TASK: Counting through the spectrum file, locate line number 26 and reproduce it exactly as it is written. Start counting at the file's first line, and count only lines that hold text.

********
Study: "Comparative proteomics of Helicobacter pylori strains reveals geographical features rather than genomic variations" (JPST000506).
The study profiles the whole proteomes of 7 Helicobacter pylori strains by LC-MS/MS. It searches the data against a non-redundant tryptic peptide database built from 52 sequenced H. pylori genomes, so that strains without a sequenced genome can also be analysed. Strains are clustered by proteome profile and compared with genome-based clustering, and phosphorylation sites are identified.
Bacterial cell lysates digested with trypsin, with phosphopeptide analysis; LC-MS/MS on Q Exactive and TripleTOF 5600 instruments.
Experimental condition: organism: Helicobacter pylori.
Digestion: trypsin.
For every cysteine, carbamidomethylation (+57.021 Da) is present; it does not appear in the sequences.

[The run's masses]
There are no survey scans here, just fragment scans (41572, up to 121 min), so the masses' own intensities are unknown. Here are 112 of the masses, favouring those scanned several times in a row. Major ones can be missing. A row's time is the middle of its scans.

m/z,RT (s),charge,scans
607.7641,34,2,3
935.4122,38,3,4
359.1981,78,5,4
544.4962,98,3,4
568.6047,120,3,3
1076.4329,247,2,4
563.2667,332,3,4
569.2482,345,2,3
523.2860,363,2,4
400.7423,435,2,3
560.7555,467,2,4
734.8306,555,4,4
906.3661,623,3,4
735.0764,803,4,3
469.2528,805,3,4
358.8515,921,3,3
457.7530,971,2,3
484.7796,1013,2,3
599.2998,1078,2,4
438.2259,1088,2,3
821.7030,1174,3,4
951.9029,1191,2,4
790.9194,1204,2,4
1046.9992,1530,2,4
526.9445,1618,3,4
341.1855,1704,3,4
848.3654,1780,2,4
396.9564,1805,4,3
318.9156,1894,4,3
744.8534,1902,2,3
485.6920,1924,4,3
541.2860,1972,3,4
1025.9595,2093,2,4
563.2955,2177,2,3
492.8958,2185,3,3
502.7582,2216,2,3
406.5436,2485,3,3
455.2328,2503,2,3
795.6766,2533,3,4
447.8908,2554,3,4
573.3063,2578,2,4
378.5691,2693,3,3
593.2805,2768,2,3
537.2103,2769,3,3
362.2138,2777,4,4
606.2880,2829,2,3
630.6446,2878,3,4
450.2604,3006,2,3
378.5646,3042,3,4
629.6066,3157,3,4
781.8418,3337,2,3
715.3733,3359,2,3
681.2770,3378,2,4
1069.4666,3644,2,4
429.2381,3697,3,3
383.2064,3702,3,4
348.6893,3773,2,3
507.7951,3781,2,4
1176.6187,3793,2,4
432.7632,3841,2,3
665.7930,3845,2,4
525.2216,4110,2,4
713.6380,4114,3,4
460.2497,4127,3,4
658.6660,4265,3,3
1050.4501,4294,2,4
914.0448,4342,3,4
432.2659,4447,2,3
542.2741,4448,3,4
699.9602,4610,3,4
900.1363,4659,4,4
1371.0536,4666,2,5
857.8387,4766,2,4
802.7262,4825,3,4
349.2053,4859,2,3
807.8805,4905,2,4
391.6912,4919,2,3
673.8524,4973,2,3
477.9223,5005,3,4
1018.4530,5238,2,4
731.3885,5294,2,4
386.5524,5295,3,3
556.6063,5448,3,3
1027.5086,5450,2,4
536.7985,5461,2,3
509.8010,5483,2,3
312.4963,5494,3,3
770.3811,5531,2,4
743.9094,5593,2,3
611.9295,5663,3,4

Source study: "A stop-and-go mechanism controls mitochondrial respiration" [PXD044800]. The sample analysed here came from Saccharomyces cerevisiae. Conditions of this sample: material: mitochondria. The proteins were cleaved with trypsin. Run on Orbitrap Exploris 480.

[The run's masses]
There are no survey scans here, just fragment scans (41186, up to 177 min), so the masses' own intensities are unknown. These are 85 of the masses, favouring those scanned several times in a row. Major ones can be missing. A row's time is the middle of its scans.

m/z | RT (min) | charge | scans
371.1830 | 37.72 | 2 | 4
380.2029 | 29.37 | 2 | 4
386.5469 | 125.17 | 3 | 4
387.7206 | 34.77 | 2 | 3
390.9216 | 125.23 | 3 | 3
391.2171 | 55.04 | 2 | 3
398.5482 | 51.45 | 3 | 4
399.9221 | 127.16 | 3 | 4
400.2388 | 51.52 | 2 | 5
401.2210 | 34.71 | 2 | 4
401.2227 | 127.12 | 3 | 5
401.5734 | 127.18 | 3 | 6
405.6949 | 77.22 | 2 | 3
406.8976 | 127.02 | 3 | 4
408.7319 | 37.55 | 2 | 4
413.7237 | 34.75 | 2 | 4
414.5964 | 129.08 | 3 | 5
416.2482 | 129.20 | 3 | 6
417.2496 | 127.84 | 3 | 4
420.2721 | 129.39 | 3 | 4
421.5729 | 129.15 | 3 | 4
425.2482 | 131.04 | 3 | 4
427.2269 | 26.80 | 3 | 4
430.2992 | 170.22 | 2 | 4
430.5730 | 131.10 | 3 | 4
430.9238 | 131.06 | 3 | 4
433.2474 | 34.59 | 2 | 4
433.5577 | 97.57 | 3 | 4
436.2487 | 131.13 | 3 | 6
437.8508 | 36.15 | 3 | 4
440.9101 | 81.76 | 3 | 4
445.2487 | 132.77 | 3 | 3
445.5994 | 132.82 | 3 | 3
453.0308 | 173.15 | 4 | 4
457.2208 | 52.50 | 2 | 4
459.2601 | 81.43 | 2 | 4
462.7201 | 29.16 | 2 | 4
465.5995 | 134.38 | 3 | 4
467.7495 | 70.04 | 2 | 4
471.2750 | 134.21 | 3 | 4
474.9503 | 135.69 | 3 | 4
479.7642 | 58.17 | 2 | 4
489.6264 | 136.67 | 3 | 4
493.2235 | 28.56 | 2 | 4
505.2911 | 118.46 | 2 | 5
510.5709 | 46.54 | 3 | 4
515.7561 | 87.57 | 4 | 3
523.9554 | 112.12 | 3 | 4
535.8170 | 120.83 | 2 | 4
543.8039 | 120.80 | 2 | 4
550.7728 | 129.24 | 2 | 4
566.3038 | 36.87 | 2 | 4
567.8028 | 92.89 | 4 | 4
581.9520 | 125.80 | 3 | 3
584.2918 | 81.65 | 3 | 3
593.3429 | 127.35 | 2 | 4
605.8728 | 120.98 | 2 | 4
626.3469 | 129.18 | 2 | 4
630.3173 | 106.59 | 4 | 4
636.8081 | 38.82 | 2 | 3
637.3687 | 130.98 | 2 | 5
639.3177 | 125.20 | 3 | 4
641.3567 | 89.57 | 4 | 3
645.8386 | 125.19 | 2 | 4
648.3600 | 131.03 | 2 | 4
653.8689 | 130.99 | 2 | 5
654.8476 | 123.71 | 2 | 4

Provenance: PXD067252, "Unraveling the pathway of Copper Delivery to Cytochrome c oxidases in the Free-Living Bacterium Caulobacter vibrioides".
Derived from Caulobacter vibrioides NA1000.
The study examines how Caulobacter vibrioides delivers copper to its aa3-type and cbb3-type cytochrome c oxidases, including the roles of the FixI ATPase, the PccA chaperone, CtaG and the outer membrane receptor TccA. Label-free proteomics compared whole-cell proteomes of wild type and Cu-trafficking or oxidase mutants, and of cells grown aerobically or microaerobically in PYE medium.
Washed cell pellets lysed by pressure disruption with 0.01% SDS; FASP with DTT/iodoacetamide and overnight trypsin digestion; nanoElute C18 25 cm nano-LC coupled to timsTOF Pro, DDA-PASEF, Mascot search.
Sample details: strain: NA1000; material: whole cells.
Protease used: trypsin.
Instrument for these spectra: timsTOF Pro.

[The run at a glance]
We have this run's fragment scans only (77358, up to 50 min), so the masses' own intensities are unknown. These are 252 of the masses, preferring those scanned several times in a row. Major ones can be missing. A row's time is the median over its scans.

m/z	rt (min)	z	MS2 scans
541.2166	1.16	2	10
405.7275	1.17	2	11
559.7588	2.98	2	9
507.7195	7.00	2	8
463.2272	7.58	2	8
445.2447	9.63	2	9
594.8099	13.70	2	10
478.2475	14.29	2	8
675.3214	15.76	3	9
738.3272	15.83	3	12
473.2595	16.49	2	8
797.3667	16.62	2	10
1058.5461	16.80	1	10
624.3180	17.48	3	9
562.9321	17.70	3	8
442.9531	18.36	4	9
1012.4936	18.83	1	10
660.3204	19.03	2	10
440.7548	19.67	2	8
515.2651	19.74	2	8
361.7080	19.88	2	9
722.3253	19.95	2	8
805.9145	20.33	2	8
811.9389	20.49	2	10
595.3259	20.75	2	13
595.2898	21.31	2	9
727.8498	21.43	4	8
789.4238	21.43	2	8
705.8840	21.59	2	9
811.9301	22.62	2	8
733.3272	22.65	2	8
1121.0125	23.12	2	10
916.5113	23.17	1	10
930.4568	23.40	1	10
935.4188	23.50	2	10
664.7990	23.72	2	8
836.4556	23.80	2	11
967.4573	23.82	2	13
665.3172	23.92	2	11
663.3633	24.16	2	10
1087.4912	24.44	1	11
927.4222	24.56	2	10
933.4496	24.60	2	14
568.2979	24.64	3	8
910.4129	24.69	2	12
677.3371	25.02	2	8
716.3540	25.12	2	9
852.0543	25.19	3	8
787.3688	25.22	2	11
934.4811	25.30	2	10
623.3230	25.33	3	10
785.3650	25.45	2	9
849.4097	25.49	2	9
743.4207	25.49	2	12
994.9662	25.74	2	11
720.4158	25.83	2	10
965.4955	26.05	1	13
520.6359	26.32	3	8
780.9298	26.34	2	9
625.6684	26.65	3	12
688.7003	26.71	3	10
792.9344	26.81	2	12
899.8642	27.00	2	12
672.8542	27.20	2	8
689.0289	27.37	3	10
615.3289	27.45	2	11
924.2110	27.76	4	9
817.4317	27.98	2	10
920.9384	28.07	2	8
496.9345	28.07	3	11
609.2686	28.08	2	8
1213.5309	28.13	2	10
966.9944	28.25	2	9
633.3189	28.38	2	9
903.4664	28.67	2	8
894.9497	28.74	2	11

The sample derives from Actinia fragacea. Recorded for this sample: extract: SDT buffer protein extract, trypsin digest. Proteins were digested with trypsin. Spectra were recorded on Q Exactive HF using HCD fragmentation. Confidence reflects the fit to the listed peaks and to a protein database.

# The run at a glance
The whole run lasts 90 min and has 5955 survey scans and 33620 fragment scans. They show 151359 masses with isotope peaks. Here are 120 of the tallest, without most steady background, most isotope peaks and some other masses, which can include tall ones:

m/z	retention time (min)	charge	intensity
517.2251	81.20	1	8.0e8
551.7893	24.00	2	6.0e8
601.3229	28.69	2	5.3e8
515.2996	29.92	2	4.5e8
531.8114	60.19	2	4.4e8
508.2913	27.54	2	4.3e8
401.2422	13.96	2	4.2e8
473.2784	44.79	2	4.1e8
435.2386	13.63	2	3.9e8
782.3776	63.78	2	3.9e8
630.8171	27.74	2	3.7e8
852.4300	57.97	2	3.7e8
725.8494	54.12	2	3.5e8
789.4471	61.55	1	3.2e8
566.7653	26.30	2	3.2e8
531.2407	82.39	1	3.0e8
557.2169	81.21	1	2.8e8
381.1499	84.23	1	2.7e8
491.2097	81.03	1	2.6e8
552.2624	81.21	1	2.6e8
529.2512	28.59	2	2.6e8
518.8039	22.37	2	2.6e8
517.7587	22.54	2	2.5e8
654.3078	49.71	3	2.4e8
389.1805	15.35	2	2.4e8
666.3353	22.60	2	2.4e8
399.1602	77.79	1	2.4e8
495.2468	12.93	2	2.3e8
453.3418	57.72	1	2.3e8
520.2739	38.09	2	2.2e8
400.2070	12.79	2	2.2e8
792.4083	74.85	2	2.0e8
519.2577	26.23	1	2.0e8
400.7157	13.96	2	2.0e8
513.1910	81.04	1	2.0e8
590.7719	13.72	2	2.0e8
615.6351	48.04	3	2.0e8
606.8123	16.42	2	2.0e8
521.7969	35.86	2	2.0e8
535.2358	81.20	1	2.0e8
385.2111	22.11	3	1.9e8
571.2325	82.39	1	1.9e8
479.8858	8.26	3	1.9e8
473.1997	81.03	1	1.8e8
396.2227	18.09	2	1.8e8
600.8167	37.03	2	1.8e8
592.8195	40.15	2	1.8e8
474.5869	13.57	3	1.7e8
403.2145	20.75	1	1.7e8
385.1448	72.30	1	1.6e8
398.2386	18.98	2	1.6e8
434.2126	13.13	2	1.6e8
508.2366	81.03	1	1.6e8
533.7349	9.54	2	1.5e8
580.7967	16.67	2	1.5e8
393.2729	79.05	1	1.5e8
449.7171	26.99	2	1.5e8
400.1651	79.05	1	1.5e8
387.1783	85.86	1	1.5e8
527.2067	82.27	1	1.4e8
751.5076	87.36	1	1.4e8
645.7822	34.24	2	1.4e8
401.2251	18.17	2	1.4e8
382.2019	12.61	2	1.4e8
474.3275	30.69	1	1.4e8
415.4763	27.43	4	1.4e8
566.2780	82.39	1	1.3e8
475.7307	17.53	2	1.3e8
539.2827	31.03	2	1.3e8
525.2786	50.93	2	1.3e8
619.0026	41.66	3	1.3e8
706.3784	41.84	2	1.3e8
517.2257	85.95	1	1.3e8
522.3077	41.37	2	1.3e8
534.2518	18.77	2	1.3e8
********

457.7530,971,2,3